Why the Snail's Pace?
Finding a new leader is a monumental decision for any dance organization, but given NYCB's status as one of the country's most foremost ballet companies, this appointment isn't going to be made hastily. The successor will only follow Balanchine (who was in place for 35 years), Robbins (who co-led with Martins at the beginning of his tenure) and Martins himself. While we're admittedly anxious to know who will be next, there's a lot at stake, so we prefer that the new leader be well worth the wait.
What happens during a performance is the product of the painstaking process of realizing an artistic vision. Whether held beforehand, afterward, offsite or online, audience discussions tend not to be so preordained, easily thrown off track without a skilled moderator at the helm.
"I'm someone who dreaded talkbacks and Q&As," admits Bill Bragin, former director of public programming at Lincoln Center. "While I was in New York, a lot of the time it was just audience members trying to show off how smart they were."
These events present a pile of difficult questions: How much do you reveal about a piece before it's shown? How can a conversation designed to hit key points feel casual and spontaneous? How do you cater to the needs of diverse attendees, from novice dancegoers to lifelong fans to scholars and critics? And how do you avoid smothering dance with language, flattening all its complexity?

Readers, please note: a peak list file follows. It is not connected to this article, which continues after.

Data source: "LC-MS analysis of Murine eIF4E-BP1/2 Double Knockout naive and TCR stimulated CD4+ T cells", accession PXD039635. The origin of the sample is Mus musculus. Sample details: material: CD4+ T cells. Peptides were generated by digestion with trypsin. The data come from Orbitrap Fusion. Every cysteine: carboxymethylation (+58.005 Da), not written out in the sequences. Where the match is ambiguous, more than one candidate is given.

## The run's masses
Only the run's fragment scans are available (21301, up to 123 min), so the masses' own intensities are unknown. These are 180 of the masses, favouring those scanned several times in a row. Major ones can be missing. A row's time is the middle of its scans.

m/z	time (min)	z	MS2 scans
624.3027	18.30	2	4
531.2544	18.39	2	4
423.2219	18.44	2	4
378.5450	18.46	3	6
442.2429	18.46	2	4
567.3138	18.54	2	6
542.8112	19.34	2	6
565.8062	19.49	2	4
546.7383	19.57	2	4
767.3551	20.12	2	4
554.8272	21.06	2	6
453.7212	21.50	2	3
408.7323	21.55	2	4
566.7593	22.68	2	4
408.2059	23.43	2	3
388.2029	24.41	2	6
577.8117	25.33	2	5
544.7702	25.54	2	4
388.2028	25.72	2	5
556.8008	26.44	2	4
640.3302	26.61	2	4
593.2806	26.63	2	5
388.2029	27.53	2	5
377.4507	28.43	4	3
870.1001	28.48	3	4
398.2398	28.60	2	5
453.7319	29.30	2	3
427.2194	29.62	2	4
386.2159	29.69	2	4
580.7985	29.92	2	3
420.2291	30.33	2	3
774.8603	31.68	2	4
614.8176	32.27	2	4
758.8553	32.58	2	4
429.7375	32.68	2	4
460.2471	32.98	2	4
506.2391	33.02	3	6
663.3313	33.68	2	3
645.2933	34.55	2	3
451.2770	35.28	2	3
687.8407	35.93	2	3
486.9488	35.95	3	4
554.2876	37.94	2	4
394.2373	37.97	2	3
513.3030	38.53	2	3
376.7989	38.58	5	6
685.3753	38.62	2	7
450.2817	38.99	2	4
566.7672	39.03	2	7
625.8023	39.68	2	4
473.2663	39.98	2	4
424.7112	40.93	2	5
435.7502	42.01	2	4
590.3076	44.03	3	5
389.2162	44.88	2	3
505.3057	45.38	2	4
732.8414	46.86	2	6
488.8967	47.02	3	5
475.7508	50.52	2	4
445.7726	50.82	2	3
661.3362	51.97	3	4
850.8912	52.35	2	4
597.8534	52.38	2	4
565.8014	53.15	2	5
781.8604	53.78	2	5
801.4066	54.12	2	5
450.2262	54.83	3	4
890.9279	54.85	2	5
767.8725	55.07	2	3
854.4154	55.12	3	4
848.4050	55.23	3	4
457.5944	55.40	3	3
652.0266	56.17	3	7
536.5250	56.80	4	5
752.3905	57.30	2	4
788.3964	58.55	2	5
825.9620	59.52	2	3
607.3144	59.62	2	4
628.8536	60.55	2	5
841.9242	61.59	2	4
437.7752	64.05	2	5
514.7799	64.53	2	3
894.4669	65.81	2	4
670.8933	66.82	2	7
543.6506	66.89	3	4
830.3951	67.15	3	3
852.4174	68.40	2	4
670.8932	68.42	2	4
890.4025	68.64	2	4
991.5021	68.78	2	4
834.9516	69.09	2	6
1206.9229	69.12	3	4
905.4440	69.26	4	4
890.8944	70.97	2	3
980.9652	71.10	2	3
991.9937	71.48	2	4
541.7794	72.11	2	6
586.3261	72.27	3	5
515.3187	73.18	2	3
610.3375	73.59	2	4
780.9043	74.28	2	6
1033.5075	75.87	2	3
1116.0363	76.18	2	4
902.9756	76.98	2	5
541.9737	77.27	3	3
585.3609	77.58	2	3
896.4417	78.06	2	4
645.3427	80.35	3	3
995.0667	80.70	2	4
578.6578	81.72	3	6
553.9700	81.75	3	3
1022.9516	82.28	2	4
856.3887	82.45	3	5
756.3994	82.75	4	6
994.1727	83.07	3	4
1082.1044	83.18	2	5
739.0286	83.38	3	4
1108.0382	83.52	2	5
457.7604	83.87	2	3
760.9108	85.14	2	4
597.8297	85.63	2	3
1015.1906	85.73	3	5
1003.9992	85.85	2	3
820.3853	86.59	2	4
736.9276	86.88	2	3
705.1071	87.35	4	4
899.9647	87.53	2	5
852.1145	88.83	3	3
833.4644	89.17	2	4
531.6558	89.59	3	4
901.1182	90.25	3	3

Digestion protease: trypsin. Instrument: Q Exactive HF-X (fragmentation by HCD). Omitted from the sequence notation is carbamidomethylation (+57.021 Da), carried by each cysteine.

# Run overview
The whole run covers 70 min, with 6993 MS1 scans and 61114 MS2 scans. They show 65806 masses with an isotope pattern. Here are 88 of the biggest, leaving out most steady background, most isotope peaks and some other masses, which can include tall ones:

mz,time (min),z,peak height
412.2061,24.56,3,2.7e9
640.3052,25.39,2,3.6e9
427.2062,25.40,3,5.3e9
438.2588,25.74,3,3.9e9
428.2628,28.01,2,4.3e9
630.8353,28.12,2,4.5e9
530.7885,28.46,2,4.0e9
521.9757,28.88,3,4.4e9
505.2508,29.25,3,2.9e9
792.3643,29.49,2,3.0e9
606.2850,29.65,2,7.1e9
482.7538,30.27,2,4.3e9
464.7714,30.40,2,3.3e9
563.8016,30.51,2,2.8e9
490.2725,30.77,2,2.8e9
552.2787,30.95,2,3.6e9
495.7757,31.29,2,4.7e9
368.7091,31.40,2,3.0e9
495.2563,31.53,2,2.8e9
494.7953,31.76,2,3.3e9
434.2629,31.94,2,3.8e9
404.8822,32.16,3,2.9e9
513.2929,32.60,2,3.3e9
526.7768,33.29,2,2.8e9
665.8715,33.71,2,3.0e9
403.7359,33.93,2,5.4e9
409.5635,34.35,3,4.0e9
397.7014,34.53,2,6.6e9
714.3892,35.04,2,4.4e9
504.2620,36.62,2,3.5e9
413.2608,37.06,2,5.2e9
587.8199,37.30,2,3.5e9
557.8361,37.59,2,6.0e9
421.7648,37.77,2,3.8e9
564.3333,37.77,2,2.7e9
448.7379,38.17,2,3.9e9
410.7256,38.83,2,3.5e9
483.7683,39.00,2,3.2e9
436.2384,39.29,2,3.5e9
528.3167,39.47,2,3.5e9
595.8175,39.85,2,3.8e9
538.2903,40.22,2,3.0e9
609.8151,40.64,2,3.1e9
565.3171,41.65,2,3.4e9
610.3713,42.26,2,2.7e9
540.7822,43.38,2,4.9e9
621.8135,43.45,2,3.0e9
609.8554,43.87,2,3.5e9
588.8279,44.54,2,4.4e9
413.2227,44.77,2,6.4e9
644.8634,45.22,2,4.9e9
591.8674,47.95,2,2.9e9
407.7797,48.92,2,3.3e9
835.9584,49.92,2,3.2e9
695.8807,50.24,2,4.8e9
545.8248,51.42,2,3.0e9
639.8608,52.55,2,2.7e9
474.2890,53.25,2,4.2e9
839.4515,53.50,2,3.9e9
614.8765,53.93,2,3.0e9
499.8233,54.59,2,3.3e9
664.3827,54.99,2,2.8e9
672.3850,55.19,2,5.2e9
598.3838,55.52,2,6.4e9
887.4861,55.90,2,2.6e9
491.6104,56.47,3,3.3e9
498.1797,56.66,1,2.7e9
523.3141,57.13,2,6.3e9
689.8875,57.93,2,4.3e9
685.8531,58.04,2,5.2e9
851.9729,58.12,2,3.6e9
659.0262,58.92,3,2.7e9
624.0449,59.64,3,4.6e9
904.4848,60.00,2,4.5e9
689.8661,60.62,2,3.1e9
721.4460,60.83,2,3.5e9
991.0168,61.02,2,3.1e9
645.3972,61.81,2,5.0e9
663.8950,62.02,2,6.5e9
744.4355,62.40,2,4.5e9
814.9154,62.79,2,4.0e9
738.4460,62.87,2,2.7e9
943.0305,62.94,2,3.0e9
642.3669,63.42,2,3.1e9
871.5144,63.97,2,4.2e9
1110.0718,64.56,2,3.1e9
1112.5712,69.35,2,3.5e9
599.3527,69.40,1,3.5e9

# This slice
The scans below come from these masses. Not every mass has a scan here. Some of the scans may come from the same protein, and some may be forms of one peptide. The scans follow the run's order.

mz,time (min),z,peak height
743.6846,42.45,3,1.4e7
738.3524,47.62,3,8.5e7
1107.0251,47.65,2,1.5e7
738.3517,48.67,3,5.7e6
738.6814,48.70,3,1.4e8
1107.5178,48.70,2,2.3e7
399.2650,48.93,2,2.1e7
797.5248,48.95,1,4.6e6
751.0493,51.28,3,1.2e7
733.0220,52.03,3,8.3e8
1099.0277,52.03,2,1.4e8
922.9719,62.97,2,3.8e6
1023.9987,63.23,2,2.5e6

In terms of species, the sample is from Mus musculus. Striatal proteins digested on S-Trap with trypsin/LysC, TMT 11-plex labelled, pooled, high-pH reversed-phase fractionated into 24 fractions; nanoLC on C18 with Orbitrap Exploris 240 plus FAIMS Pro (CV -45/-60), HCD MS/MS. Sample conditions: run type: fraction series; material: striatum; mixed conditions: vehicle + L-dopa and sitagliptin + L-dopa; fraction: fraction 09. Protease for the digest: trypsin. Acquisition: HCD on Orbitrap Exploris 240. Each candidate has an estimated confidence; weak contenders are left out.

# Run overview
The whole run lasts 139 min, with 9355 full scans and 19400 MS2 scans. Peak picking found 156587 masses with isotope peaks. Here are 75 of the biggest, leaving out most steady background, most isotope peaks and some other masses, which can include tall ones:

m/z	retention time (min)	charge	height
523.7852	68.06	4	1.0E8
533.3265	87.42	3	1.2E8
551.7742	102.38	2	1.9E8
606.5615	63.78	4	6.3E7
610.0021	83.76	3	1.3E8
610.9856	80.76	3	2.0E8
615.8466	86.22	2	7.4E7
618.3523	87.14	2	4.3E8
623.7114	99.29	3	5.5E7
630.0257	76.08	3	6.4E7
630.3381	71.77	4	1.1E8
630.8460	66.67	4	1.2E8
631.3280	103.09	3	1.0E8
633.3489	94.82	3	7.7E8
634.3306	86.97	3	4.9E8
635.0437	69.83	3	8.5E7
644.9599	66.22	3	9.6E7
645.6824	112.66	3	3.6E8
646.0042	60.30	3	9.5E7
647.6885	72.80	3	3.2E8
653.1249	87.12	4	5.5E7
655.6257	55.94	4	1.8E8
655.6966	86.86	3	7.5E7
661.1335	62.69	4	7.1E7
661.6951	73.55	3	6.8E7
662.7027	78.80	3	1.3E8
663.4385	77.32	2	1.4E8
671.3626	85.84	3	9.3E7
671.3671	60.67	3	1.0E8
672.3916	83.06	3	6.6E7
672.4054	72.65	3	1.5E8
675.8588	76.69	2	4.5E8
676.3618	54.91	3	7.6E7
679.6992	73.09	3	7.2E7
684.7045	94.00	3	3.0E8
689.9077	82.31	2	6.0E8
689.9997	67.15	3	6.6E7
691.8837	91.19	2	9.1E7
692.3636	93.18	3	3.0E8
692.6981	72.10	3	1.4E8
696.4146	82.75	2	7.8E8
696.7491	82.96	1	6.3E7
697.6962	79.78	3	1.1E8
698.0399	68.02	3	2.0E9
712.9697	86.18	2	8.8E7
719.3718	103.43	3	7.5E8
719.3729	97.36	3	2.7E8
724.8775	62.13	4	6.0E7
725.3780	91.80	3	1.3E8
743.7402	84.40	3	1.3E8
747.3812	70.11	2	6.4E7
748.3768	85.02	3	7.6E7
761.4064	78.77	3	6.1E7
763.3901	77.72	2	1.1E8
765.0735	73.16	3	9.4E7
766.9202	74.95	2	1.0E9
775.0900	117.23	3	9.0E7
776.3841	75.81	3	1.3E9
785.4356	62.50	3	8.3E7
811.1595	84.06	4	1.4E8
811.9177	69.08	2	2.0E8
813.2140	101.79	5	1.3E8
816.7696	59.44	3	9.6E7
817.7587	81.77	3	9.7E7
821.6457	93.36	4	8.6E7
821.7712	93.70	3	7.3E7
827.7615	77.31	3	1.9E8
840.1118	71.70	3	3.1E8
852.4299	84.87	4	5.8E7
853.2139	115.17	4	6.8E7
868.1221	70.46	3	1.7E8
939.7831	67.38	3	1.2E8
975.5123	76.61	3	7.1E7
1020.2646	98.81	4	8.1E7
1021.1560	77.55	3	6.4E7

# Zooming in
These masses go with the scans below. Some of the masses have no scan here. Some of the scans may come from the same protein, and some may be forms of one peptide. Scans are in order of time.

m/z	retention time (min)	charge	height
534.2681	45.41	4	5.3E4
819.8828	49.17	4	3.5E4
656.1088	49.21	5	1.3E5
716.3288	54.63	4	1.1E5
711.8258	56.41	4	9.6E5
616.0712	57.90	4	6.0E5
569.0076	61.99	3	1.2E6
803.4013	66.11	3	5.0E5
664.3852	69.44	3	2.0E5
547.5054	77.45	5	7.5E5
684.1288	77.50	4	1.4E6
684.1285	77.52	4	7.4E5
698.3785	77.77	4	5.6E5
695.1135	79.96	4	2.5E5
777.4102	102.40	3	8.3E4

If you think becoming a trainee or apprentice is the only path to gaining experience in a dance company environment, think again.
The University of Arizona, located in the heart of Tucson, acclimates dancers to the pace and rigor of company life while offering all the academic opportunities of a globally-ranked university. If you're looking to get a head-start on your professional dance career—or to just have a college experience that balances company-level training and repertory with rigorous academics—the University of Arizona's undergraduate and graduate programs have myriad opportunites to offer:
Yes, we realize it's only August. But we can't help but to already be musing about all the incredible dance happenings of 2019.
We're getting ready for our annual Readers' Choice feature, and we want to hear from you about the shows you can't stop thinking about, the dance videos that blew your mind and the artists you discovered this year who everyone should know about.
I dance to encourage others. The longer I dance, the more I see that much of my real work is to speak life-giving words to my fellow artists. This is a multidimensionally grueling profession. I count it a privilege to remind my colleagues of how they are bringing beauty into the world through their craft. I recently noticed significant artistic growth in a fellow dancer, and when I verbalized what I saw, he beamed. The impact of positive feedback is deeper than we realize.